United Nations Agency Unicef Launches Cryptocurrency Fund
Unicef announced Wednesday that it has launched a cryptocurrency fund and become the first United Nations organization to hold onto its crypto donations. Without converting them into fiat, the fund will hold two cryptocurrencies and disburse them to support projects benefiting children worldwide.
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A First for UN Organizations
United Nations children’s agency Unicef announced the launch of its cryptocurrency fund Wednesday. The organization explained that “Unicef will now be able to receive, hold and disburse donations of cryptocurrencies ether and bitcoin, through its newly-established Unicef Cryptocurrency Fund,” adding:
In a first for United Nations organizations, Unicef will use cryptocurrencies to fund open source technology benefiting children and young people around the world.
The agency noted that its national committees for the U.S., France, Australia, and New Zealand currently accept crypto donations. In April last year, Unicef also launched The Hopepage, a website that mines cryptocurrency with visitors’ computer processing power. At press time, over 30,800 people are actively donating their computing power to it, according to the website.
First Donations and Grantees
Unicef also revealed that the first contributions to its crypto fund will be made by the Ethereum Foundation, through its French national committee. Three grantees of the Unicef Innovation Fund will benefit from these initial donations, along with a project coordinated by the GIGA initiative to connect schools across the world to the internet.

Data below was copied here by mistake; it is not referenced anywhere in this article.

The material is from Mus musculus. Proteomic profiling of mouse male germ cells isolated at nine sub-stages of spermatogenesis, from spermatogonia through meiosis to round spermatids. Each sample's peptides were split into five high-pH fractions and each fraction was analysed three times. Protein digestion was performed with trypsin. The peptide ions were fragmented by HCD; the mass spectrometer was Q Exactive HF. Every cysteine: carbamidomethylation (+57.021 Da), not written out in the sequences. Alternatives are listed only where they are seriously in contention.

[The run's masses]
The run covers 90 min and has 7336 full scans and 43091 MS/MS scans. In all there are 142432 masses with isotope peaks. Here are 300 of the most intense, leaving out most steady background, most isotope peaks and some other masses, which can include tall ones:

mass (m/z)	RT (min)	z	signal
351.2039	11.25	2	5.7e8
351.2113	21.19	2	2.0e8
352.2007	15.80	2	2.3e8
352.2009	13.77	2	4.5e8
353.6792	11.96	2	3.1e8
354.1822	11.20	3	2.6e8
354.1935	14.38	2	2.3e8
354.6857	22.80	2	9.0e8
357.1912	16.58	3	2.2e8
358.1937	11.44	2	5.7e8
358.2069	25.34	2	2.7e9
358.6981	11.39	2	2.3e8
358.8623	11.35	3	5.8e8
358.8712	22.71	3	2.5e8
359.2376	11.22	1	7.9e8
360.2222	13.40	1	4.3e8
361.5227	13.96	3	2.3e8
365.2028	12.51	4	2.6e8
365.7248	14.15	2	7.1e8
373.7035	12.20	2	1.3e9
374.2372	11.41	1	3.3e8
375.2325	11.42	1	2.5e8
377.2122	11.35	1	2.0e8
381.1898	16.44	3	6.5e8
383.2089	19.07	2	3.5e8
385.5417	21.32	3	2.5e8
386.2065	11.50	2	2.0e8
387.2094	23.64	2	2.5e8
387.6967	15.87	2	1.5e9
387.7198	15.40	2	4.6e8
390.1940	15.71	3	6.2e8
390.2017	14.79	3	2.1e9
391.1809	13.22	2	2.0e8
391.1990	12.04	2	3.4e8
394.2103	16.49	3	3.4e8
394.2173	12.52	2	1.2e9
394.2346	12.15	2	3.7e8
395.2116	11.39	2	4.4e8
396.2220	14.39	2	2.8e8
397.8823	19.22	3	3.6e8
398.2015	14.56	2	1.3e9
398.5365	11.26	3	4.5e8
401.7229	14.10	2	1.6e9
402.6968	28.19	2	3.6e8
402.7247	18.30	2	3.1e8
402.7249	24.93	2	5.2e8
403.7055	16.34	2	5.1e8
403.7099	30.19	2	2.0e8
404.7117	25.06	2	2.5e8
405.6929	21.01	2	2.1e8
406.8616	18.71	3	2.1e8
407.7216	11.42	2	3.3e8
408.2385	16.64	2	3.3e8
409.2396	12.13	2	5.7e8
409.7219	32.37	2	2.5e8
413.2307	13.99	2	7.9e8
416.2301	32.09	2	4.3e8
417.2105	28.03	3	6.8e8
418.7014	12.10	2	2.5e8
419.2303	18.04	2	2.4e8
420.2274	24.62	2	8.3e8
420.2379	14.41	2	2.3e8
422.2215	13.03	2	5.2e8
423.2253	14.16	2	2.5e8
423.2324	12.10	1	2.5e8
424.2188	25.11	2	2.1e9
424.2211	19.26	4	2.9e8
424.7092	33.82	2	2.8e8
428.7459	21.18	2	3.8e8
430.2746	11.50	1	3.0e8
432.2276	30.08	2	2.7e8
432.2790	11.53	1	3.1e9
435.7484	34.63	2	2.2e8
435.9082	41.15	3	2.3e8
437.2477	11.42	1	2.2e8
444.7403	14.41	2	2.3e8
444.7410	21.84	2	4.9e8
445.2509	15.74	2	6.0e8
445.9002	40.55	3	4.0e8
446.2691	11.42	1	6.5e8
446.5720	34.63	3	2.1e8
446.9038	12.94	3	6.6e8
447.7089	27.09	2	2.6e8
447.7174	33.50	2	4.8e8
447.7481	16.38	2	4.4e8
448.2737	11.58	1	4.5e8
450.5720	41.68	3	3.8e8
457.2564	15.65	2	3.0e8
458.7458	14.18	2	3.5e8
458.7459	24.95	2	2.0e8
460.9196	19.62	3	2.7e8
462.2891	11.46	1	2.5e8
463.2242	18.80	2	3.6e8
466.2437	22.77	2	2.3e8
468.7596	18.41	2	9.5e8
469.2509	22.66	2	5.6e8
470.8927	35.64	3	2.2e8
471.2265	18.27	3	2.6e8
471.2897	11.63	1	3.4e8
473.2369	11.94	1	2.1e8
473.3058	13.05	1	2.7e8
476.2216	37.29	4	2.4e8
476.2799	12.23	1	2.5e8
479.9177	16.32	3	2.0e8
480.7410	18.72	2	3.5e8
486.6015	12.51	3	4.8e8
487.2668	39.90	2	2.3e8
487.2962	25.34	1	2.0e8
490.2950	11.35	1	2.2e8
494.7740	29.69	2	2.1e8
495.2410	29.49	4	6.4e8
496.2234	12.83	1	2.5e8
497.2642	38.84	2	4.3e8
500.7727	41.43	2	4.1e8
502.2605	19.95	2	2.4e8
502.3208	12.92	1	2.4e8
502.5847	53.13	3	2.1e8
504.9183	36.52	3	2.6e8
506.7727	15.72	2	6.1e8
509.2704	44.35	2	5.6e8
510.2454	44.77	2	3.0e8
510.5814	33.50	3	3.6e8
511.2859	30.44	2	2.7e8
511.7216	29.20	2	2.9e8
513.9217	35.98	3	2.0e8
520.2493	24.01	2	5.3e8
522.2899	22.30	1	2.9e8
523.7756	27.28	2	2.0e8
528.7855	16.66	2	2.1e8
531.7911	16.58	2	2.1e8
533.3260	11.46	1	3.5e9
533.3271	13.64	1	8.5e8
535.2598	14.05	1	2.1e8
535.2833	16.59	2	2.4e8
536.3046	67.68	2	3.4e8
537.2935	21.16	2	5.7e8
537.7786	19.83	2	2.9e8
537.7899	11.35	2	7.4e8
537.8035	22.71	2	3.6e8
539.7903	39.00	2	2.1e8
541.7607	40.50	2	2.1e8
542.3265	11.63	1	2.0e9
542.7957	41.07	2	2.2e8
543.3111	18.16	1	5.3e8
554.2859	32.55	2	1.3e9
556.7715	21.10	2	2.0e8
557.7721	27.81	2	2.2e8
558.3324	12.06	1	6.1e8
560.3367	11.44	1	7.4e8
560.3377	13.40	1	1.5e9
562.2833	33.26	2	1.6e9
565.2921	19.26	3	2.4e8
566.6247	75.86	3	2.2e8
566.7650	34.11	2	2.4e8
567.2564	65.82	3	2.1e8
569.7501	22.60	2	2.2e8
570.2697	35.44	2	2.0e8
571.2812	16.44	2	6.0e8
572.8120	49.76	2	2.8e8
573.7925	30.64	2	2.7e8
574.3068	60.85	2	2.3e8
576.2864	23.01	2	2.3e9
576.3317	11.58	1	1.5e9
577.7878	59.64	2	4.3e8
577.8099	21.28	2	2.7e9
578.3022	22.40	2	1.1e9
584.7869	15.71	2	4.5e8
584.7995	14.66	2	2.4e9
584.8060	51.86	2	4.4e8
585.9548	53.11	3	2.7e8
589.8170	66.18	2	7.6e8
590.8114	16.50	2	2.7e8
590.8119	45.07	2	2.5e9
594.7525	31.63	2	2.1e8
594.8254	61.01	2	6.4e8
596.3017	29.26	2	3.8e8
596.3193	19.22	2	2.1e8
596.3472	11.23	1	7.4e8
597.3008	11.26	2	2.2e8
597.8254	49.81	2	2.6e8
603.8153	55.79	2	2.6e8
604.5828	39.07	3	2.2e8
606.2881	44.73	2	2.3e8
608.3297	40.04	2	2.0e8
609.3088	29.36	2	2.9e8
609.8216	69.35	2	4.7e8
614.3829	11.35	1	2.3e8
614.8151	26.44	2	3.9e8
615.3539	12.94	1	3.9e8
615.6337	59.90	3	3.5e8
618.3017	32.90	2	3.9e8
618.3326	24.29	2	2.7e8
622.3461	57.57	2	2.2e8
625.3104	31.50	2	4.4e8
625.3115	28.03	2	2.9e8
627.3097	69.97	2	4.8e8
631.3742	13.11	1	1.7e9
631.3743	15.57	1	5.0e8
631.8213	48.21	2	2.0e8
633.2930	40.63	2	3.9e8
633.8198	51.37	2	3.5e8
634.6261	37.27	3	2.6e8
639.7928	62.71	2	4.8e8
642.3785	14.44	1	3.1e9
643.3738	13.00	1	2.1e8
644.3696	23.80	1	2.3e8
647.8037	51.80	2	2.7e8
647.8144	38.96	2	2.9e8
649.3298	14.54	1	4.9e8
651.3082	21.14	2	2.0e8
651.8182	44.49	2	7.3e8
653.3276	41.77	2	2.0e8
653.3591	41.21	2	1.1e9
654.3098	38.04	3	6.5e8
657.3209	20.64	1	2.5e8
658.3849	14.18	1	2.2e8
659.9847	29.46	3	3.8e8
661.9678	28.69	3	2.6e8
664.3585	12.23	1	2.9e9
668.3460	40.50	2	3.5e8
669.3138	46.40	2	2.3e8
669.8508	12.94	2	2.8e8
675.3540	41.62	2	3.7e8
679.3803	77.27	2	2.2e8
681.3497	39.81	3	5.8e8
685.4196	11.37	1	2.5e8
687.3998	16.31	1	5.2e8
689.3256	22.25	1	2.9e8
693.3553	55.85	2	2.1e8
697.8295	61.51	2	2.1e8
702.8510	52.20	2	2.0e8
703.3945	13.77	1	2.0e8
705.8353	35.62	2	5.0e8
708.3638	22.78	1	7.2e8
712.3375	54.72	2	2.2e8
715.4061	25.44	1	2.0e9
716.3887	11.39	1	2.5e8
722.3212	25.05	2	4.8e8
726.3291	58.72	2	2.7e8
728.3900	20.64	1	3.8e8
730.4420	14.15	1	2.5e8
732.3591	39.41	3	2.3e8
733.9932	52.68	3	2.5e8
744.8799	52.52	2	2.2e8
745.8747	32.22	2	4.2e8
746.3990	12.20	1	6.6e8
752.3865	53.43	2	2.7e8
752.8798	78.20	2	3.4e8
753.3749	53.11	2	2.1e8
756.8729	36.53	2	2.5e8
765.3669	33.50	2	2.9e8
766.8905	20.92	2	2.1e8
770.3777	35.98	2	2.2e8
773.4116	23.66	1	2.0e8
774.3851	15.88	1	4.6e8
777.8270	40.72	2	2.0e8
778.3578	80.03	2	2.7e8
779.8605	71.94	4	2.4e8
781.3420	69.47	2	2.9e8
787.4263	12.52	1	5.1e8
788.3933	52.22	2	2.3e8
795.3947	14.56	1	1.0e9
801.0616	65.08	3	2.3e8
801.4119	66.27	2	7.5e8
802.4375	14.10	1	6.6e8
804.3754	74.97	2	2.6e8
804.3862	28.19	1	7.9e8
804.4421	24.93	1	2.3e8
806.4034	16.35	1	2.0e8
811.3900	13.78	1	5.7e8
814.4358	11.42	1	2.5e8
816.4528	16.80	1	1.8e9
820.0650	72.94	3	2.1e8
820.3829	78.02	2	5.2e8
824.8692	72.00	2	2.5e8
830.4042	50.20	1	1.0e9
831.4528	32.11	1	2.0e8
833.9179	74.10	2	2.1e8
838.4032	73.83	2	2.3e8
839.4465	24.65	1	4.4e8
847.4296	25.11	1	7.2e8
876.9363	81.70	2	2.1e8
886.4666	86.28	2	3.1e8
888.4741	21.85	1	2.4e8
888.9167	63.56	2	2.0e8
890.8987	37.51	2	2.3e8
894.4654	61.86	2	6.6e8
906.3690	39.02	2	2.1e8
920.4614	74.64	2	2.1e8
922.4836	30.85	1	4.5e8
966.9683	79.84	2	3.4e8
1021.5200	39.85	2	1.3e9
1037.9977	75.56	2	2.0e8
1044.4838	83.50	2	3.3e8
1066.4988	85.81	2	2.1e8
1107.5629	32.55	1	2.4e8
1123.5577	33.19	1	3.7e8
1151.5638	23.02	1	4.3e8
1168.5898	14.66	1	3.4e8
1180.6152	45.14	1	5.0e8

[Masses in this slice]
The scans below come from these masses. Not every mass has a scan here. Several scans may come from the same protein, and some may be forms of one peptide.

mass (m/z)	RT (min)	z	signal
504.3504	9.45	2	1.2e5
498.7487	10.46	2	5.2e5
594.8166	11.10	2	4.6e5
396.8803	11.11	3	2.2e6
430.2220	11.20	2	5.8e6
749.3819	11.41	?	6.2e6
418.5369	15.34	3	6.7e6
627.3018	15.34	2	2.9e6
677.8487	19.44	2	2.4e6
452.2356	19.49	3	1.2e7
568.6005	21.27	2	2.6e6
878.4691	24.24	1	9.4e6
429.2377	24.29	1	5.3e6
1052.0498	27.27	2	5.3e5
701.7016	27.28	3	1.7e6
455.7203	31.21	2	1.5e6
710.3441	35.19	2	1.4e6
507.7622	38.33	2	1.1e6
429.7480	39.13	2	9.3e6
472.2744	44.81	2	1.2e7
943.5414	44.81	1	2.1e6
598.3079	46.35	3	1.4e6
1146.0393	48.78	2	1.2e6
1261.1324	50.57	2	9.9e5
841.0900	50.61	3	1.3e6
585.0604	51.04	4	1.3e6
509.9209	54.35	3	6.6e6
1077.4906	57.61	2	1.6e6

The Unicef Innovation Fund “invests in solutions that can impact the lives of the most vulnerable children,” its website details. At press time, the fund has invested $5.9 million in 76 projects and 42 countries “with an eye to invest in 20 more start-ups in 2019.”
Christopher Fabian who cofounded Unicef’s Innovation Unit previously explained the importance of being able to prove where donated money is going. “To achieve that level of transparency with cryptocurrencies, organizations will need to be able to receive, manage, and distribute crypto funds without converting them,” he remarked. “In other words, to track where your bitcoin donation went, it has to end up at the point of need still as bitcoin.” For its new venture, Unicef confirmed:
Under the structure of the Unicef Cryptocurrency Fund, contributions will be held in their cryptocurrency of contribution, and granted out in the same cryptocurrency.
The three aforementioned grantees are Prescrypto, Utopixar, and Atix Labs. Prescrypto is building Rexchain, a healthcare blockchain. “Your prescriptions will be stored in an encrypted database, which only you — or the people you choose to share them with — can access,” the team described. Utopixar is working on a decentralized blockchain platform for anyone to collaborate on initiatives addressing social and environmental challenges.
The third grantee, Atix Labs, is a software development company focusing on building a blockchain platform that matches startup enterprises to funders. The firm has teamed up with RSK Labs to form a consortium called the Circles of Angels, which is working on using smart contracts for remittances.
Unicef works across more than 190 countries and territories to reach the world’s most disadvantaged children. “If digital economies and currencies have the potential to shape the lives of coming generations, it is important that we explore the opportunities they offer,” Executive Director Henrietta Fore opined. “That’s why the creation of our cryptocurrency fund is a significant and welcome step forward in humanitarian and development work.”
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